THE FUTURE of the region’s railway system was unveiled at Bradford Interchange when a “state-of-the-art” train rolled onto the tracks.
It’s part of Northern Railway’s modernisation plan which will see its old pacer trains mostly replaced with a brand new fleet by the end of 2019.
Stephen Hopkinson, the regional director for the East covering Yorkshire and North Lincolnshire, said a total of 101 new trains with Wi-Fi, plug sockets and more capacity will be introduced, starting from next week.
The trains will run through Leeds and Chester via Bradford, the Calder Valley and Manchester Victoria.
There will also be a line running between Leeds and Blackpool this December.
But, for the purpose of keeping lines across Bradford district and Calder Valley running under all circumstances, some pacer trains will be used for back-up services.
Mr Hopkinson said: “They are state-of-the-art.
“They can go up to 100mph. There’s more seating capacity, there’s more capacity on board.
“We know that the economy’s growing in Bradford. It’s the biggest, growing city in the UK.
“If everything we say we’re trying to do is to stimulate economic growth in places such as Bradford and Calderdale, we need a product that people want to use so people can travel to their places of work in an efficient way.
“The pacers have been our staple.
“Bradford is far from the last (to lose pacers). Their life expired and it’s time for them to go.
“Bradford has been at the forefront. It’s needed,” he said.
But questions still remain about the transport secretary’s notion that Northern could be stripped of its rail franchise by Government.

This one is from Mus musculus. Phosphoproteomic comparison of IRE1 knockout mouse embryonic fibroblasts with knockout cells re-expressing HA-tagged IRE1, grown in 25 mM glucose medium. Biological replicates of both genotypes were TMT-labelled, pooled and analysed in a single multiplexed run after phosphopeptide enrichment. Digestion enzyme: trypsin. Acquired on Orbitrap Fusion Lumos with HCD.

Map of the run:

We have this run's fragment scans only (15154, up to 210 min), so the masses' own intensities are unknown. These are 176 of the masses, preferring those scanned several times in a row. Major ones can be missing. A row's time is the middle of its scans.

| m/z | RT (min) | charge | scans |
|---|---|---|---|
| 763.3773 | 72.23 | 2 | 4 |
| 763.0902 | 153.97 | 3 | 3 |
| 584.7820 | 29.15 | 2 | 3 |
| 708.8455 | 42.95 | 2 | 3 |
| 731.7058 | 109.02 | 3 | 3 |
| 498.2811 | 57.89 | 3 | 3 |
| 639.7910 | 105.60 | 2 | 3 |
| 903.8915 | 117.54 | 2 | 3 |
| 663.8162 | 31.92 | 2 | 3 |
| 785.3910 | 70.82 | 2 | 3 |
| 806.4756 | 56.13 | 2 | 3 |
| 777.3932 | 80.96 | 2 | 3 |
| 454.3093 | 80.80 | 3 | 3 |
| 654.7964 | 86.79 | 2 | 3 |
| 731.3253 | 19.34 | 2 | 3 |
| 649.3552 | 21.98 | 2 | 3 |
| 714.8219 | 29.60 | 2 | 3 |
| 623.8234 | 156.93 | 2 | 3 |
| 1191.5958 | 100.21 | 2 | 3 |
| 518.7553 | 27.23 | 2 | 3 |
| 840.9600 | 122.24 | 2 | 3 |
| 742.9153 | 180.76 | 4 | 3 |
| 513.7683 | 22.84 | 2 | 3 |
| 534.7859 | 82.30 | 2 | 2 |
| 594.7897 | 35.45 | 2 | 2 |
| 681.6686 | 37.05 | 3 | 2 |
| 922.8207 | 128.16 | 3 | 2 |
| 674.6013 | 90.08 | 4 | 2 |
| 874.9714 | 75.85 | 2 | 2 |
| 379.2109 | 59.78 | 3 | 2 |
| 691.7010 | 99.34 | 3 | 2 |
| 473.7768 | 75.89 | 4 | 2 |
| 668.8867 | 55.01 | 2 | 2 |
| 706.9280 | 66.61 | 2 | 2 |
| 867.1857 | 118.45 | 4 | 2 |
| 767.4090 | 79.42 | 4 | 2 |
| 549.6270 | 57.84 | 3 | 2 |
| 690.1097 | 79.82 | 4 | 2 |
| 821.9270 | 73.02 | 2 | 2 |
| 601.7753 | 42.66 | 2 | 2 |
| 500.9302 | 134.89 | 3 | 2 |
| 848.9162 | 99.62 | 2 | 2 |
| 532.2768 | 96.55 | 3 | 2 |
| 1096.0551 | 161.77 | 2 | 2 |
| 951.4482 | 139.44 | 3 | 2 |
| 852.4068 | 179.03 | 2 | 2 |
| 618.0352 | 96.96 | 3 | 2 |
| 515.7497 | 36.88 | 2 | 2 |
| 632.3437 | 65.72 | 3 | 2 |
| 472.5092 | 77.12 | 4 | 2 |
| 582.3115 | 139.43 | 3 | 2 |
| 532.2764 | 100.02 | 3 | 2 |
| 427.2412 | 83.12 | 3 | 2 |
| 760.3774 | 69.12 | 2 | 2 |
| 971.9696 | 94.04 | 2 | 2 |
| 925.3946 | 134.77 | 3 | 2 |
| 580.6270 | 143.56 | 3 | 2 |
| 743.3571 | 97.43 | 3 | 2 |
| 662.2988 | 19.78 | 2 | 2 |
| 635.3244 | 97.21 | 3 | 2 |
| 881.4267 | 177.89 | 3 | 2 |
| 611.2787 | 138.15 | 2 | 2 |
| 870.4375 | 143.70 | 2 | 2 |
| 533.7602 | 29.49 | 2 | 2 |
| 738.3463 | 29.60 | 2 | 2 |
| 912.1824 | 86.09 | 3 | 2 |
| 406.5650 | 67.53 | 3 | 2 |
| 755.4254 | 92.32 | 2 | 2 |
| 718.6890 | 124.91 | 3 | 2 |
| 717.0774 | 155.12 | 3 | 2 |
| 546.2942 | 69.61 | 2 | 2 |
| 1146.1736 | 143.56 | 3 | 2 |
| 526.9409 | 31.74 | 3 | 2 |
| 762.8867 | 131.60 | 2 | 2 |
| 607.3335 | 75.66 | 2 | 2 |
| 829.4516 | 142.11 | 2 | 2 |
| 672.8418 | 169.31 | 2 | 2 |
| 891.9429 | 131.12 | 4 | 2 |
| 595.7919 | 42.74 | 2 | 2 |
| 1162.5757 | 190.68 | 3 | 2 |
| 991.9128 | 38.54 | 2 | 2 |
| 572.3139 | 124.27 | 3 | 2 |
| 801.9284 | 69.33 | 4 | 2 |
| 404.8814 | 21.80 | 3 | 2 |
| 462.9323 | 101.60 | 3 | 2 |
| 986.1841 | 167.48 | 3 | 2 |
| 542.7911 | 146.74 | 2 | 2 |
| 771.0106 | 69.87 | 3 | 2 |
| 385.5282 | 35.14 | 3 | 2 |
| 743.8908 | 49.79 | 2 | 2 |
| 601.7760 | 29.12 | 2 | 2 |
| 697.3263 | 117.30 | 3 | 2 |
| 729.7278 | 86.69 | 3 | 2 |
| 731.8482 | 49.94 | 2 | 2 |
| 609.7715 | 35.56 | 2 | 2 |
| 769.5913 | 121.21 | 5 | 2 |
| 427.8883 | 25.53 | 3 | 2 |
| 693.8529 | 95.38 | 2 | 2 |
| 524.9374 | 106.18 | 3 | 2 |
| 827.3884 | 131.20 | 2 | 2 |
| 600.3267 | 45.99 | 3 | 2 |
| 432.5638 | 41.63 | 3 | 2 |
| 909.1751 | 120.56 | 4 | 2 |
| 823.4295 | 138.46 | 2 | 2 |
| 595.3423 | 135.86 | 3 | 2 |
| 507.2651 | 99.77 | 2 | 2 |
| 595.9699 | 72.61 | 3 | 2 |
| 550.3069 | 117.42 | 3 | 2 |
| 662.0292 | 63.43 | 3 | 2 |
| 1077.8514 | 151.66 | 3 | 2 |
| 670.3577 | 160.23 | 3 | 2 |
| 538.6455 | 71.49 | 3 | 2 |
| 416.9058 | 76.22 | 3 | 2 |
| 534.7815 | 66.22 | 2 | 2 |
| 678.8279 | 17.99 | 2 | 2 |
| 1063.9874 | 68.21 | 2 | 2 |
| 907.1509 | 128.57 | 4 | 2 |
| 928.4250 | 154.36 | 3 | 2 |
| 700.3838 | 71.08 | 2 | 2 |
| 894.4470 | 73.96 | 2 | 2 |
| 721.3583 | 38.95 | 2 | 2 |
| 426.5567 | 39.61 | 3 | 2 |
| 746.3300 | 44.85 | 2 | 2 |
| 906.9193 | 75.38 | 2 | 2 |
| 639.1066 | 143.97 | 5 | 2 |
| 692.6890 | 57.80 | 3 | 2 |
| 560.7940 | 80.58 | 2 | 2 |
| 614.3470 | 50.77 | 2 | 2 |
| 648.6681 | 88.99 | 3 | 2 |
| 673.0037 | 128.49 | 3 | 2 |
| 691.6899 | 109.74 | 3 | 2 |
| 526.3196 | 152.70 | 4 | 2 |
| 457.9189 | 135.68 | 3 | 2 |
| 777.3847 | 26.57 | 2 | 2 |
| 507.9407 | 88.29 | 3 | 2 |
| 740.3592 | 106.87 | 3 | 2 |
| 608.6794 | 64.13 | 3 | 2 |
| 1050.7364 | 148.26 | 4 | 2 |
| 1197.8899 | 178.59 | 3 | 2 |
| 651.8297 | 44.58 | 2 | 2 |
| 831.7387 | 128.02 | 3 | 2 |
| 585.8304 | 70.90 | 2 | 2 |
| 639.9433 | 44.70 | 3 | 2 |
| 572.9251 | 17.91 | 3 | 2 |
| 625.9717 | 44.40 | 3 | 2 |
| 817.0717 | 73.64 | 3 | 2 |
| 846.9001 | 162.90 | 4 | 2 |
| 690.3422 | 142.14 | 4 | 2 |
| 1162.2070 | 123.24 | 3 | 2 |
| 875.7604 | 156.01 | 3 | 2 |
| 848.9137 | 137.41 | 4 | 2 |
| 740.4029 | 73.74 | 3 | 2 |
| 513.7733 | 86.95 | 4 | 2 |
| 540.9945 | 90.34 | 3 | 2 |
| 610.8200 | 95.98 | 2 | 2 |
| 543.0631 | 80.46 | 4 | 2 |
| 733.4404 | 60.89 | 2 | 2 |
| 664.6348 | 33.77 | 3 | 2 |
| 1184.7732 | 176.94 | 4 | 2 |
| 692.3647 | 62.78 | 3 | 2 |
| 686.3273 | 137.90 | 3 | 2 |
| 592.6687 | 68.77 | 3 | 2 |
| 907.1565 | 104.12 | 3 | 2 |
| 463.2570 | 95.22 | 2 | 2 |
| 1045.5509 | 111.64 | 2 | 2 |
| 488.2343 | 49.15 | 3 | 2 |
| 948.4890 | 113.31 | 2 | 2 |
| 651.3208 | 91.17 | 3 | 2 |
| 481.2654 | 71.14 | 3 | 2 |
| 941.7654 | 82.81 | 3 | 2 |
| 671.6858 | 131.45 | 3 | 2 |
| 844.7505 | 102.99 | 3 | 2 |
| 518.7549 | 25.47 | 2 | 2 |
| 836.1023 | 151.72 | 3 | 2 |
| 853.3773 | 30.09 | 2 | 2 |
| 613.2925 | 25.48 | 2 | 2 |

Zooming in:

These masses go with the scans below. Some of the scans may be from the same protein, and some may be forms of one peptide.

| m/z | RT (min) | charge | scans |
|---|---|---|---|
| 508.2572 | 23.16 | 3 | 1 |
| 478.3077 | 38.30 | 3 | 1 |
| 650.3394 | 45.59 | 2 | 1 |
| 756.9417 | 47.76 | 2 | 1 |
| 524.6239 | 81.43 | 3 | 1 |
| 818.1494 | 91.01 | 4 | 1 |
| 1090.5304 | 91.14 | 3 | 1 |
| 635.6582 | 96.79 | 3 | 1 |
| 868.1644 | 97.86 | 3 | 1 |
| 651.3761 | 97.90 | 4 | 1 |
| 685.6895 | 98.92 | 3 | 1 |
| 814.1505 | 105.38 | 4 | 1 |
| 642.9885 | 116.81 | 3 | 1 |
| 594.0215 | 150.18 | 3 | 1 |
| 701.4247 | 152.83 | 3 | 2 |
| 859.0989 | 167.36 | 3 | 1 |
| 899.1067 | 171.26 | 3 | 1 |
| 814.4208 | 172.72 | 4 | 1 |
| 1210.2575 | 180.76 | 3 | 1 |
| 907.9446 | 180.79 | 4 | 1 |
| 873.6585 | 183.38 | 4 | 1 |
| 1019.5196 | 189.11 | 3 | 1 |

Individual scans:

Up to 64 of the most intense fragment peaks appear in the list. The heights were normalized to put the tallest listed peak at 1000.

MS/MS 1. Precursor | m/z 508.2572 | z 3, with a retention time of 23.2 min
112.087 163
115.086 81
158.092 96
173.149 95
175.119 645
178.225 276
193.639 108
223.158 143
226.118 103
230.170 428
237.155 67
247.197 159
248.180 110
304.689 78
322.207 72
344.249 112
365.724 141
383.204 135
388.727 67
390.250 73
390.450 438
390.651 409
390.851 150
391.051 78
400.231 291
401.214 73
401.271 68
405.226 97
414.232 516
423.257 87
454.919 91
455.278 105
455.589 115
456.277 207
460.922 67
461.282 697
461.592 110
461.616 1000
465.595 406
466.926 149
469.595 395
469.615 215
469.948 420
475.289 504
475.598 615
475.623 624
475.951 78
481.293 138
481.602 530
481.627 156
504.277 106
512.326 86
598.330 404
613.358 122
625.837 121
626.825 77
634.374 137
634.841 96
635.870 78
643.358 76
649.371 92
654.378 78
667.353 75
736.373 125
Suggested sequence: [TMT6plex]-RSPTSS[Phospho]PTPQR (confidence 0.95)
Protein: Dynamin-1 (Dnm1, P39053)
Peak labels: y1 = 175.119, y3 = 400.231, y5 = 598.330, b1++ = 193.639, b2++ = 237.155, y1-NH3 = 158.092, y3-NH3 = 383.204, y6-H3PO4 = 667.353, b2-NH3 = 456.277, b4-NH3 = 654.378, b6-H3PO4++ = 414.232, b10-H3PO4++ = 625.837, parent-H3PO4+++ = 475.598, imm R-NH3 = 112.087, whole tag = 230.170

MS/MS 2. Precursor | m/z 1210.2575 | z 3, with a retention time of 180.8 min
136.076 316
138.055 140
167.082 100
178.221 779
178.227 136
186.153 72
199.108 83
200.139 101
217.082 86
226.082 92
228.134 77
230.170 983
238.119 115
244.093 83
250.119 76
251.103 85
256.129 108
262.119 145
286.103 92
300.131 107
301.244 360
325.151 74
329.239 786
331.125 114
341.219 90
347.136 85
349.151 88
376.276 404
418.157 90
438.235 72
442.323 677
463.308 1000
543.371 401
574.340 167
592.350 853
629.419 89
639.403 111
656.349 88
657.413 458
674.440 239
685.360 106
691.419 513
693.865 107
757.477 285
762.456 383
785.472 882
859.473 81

Grant Shapps told MPs he has issued a “request for proposals” from the firm and the Operator of Last Resort (OLR), which could lead to services being brought into direct government control and run by the OLR.
When asked for clarification on the matter, Mr Hopkinson said conversations are ongoing but both Arriva and Northern will continue with its modernisation programme.
Mr Hopkinson said: “The important point is nothing will change for customers and our colleagues.”
Among other officials at the event, councillor Alex Ross-Shaw, Bradford Council’s portfolio holder for regeneration, came along this morning.
Councillor Kim Groves revealed the engine’s name as ‘Calder Champion’ in a traditional train naming ceremony with spoken poetry from two local writers.
David Brown, the managing director of Northern, said: “You’ll see just how fantastic they are. These are a step change in the customer offer.
“They are linking places that have probably never had a good direct service.
“In a year’s time the stock we have available will be completely transformed.
“As you know we’ve had a number of external events that have caused us a number of difficulties, many things out of our control.
“We do think we are absolutely honoured to be given the privilege of changing services across the North of England.”